Christie veto stirs anger in Trenton
A crowd estimated at 35,000 rallied outside the Statehouse to protest his rejection of the so-called millionaire's tax.
TRENTON - Thousands rallied at the Statehouse Saturday afternoon to send this message to lawmakers: Override Gov. Christie's veto of the "millionaire's tax" or we'll vote you out of office.
But they saved most of their wrath for the governor himself.
State police estimated that up to 35,000 people turned out for the rally, converging on West State Street and waving signs that demanded the elimination of Christie's proposed budget cuts and a surtax on New Jersey's wealthiest residents.
"Stop being the biggest bully in the state," urged James Harris, leader of the NAACP in New Jersey, saying Christie's budget would benefit the rich while robbing the poor.
Calling Christie's actions an assault on the middle class, Barbara Keshishian, who leads the powerful state teachers union, the New Jersey Education Association, said, "If legislators remain silent, then they will share the blame."
"We have long memories," Keshishian said. "What our political leaders do today we will remember tomorrow and for a long time to come."
Yelled one protester: "Get him out! He's a loser!"
"Do the right thing! Do the right thing!" the crowd chanted as Keshishian left the lectern.
All 120 seats in the Democratic-controlled Legislature are up for election next year, and public-employee unions are the party's base.
The rally, organized by unions and other groups, was held two days after Christie vetoed the "millionaire's tax" just moments after the Legislature approved it. He maintains that it would be a temporary fix, and that New Jersey has a spending problem, not a revenue problem.
Democrats do not have the required two-thirds majority in each house to override the veto.
The measure would have raised the tax rate on income above $1 million from 8.97 percent to 10.75 percent. The tax, which applied to those earning $400,000 or more under former Gov. Jon S. Corzine, was supposed to last for only one year and expired Dec. 31. But Democrats called for renewing it in the face of a budget crisis.
After taking into account concerns that the tax would hurt small-business owners, Democrats revised their proposal so it would apply to millionaires - about 16,000 people.
Given the state's dire fiscal condition, Christie has few options but to cut. Even if the "millionaire's tax" was restored, it would not bring in enough money to reinstate all the programs his critics cited Saturday and still restore school aid to help prevent planned teacher layoffs. The nonpartisan Office of Legislative Services estimates the tax would have brought in $637 million.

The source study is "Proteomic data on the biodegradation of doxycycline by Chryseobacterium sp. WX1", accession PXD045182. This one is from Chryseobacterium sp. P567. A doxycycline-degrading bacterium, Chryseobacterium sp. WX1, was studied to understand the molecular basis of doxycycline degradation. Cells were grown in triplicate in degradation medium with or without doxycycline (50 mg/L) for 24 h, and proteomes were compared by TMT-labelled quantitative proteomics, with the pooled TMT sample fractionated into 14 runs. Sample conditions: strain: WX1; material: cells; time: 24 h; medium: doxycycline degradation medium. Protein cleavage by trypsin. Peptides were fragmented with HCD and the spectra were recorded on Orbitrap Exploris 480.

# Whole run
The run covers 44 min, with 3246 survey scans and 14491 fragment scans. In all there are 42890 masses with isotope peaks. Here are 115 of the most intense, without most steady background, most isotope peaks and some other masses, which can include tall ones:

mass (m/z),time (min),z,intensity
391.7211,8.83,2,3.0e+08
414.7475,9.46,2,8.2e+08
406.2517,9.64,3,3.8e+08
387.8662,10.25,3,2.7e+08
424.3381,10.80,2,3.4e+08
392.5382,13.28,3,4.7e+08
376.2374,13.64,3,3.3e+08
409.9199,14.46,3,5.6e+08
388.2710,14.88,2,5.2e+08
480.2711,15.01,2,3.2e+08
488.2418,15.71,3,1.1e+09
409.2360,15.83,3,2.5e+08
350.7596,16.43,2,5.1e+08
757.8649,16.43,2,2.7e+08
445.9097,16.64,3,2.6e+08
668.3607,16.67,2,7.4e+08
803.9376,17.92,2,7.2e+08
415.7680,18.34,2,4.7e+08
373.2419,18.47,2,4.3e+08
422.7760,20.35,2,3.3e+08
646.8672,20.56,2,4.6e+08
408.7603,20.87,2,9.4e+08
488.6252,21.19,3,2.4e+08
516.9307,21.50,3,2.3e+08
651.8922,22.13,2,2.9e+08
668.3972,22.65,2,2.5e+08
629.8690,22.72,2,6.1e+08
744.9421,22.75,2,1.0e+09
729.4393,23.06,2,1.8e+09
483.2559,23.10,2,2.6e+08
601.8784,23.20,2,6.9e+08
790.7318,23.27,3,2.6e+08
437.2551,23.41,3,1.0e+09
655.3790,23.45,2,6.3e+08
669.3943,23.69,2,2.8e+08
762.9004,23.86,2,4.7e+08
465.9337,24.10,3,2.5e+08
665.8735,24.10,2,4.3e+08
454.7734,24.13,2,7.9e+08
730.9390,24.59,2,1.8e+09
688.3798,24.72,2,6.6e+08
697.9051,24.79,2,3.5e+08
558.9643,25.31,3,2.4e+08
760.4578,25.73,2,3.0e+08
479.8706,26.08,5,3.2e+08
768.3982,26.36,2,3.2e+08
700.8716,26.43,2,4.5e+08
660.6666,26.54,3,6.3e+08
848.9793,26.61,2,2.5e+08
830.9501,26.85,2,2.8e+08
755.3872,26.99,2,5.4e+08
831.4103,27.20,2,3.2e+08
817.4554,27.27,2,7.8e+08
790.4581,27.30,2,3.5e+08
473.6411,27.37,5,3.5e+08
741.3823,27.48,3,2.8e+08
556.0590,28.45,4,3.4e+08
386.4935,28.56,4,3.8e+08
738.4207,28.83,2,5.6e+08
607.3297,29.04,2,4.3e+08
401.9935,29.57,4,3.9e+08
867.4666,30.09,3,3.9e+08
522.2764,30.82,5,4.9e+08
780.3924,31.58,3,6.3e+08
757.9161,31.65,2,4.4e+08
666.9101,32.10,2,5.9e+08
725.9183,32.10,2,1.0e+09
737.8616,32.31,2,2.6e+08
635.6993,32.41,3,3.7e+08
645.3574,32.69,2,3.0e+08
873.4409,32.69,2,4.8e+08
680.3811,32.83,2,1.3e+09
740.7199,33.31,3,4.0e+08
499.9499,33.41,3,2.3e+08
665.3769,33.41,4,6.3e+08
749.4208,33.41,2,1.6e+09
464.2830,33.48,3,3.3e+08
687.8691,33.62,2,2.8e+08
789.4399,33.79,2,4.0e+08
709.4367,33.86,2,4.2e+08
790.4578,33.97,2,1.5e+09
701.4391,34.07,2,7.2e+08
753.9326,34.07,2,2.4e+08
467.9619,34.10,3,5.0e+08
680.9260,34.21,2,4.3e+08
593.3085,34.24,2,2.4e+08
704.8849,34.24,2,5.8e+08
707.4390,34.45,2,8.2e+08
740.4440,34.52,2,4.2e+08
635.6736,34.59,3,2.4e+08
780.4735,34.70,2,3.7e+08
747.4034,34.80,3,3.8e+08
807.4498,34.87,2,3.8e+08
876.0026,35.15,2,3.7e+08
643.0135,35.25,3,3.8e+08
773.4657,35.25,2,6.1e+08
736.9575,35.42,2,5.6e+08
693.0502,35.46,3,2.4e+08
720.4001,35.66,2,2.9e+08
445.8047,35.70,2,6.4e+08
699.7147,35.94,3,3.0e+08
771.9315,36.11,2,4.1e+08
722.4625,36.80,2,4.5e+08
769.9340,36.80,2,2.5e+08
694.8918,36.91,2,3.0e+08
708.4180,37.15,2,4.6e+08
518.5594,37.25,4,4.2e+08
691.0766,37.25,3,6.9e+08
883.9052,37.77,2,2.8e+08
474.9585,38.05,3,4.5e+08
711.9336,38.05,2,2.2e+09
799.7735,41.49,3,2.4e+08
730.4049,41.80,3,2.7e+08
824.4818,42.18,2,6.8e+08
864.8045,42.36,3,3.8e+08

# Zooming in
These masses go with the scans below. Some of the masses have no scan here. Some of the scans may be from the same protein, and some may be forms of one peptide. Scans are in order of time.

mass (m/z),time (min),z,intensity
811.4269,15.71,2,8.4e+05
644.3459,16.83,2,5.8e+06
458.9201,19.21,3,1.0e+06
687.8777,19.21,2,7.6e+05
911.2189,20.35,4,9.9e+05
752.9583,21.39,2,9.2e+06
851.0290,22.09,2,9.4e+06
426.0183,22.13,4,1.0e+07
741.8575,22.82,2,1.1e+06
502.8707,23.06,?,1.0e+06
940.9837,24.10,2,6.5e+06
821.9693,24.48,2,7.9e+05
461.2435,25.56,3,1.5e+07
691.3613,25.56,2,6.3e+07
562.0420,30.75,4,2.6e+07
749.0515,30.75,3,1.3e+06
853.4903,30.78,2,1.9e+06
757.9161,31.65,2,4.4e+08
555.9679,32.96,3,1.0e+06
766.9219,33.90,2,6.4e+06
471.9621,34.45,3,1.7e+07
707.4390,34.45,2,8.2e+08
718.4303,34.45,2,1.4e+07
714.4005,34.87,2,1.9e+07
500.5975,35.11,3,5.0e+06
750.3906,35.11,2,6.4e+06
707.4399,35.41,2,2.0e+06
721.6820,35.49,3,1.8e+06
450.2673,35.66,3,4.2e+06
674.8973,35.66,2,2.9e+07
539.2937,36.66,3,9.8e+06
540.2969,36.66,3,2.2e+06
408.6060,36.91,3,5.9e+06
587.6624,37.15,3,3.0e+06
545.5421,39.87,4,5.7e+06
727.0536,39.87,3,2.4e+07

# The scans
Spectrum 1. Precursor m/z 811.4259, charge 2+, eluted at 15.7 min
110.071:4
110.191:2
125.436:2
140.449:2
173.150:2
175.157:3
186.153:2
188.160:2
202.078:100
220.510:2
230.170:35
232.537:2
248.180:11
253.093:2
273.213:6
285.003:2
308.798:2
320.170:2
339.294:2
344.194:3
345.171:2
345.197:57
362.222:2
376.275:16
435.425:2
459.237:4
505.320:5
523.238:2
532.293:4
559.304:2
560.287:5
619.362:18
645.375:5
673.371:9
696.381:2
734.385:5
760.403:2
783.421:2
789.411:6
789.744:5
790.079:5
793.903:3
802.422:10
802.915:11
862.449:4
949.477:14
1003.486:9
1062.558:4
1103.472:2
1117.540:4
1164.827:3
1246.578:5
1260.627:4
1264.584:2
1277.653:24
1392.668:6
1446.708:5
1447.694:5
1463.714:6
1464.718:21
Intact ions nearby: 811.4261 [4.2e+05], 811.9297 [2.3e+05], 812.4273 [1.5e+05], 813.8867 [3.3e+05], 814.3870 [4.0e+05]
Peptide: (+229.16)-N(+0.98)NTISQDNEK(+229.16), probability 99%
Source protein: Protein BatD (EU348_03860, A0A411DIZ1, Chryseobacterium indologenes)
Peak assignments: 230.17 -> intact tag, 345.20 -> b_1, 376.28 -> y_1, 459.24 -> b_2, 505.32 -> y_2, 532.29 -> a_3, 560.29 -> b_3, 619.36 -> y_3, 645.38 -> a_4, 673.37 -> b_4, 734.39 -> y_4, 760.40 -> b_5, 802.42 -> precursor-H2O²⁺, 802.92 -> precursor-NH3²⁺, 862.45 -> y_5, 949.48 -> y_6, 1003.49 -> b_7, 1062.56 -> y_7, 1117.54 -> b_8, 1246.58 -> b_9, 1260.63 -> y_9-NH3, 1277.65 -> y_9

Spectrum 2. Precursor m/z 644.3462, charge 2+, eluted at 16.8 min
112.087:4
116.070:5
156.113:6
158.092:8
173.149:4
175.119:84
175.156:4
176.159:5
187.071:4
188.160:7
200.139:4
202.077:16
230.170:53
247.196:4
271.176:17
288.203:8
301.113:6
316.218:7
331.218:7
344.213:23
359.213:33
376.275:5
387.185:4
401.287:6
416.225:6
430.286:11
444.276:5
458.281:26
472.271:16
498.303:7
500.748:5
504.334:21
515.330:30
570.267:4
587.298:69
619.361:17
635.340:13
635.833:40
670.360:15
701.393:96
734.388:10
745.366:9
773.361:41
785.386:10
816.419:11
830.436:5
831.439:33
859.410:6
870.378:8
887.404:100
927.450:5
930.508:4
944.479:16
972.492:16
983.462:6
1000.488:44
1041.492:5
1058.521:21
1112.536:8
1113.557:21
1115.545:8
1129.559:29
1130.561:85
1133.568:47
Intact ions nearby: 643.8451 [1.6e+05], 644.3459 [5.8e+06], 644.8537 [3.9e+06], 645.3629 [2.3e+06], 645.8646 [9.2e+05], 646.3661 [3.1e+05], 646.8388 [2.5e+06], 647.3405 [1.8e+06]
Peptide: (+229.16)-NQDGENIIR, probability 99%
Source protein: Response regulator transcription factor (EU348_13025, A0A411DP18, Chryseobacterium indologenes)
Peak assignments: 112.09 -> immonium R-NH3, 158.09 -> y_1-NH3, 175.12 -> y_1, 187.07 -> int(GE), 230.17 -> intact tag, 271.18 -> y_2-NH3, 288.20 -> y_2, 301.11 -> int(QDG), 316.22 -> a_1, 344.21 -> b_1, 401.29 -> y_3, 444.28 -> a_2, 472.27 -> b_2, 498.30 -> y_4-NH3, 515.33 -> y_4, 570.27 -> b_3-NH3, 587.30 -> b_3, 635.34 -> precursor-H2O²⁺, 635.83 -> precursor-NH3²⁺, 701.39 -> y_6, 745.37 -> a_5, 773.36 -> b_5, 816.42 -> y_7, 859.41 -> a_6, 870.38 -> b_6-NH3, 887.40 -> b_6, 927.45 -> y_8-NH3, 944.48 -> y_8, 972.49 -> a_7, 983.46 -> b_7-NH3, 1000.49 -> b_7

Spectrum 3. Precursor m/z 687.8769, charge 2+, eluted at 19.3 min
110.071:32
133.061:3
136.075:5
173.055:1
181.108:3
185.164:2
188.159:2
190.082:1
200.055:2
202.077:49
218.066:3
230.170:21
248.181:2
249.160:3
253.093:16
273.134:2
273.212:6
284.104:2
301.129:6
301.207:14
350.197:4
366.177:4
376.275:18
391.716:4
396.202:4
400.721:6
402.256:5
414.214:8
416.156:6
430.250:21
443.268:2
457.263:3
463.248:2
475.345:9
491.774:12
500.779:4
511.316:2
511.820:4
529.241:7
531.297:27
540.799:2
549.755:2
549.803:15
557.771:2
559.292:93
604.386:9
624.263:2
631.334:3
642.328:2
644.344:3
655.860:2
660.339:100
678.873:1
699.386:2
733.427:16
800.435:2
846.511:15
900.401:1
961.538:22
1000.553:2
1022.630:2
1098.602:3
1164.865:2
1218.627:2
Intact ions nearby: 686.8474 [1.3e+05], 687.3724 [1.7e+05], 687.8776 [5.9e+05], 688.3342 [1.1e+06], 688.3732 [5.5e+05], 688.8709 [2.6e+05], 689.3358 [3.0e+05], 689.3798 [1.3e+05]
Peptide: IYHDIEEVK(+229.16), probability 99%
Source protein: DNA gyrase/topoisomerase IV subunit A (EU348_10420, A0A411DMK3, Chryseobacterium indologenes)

But those who led the rally called on the rich, at least, to share in the sacrifice.
"If we got to pay, they got to pay!" Larry Hamm, president of the People's Organization for Progress, exhorted from the lectern.
Hamm called the governor's budget an "abomination," saying it would hurt working people, homeowners, city dwellers, the middle class, and, most important, "our children. And we will not stand for a budget that hurts our children."
"We need a government that serves the many and not the few," he said.
Rally participants were upset about cuts to programs that provide health services for the poor, free and reduced-price meals for low-income children, adult education, assistance for the disabled, and after-school and other educational programs.
And they expressed concern for teachers, police, and firefighters, whose jobs are at risk as school districts and towns struggle to compensate for Christie's cuts in state aid.
Isabel Nieto, 25, traveled from Hudson County to speak out against cuts that already have her reconsidering her dream of teaching.
In an interview, Nieto, who attends a community college, said she had just received a letter of praise signed by Christie for winning a scholarship. With one hand he congratulates people on making something of themselves, she said, "and with the other hand he takes it away."
Herb Greenberg, who was introduced as a millionaire, told the crowd, "I'm personally willing to pay more taxes so my neighbors can have a decent standard of living."
The rally took on an angry, spirited mood. It also got personal: Some signs mocked the governor's weight; others questioned why he hated the poor.
One protester demanded, "Recall King Christie."
Chris Shelton, a vice president of the Communications Workers of America, the largest state workers union, blasted Christie's "tool kit" proposal, which would, among other things, cap annual property-tax increases at 2.5 percent.
Shelton said the cap would lead to a permanent freeze on public employees' salaries. More generally, he said, Christie's actions were an attack on a middle-class lifestyle that allows people a modest home, the chance to send their children to decent schools, and decent benefits.
"We are here to say to the governor and Legislature: 'We are fed up, and we are not going to take it anymore!' " he said.
Vowing that all would return, Shelton called the rally the "beginning of a new political movement in this state."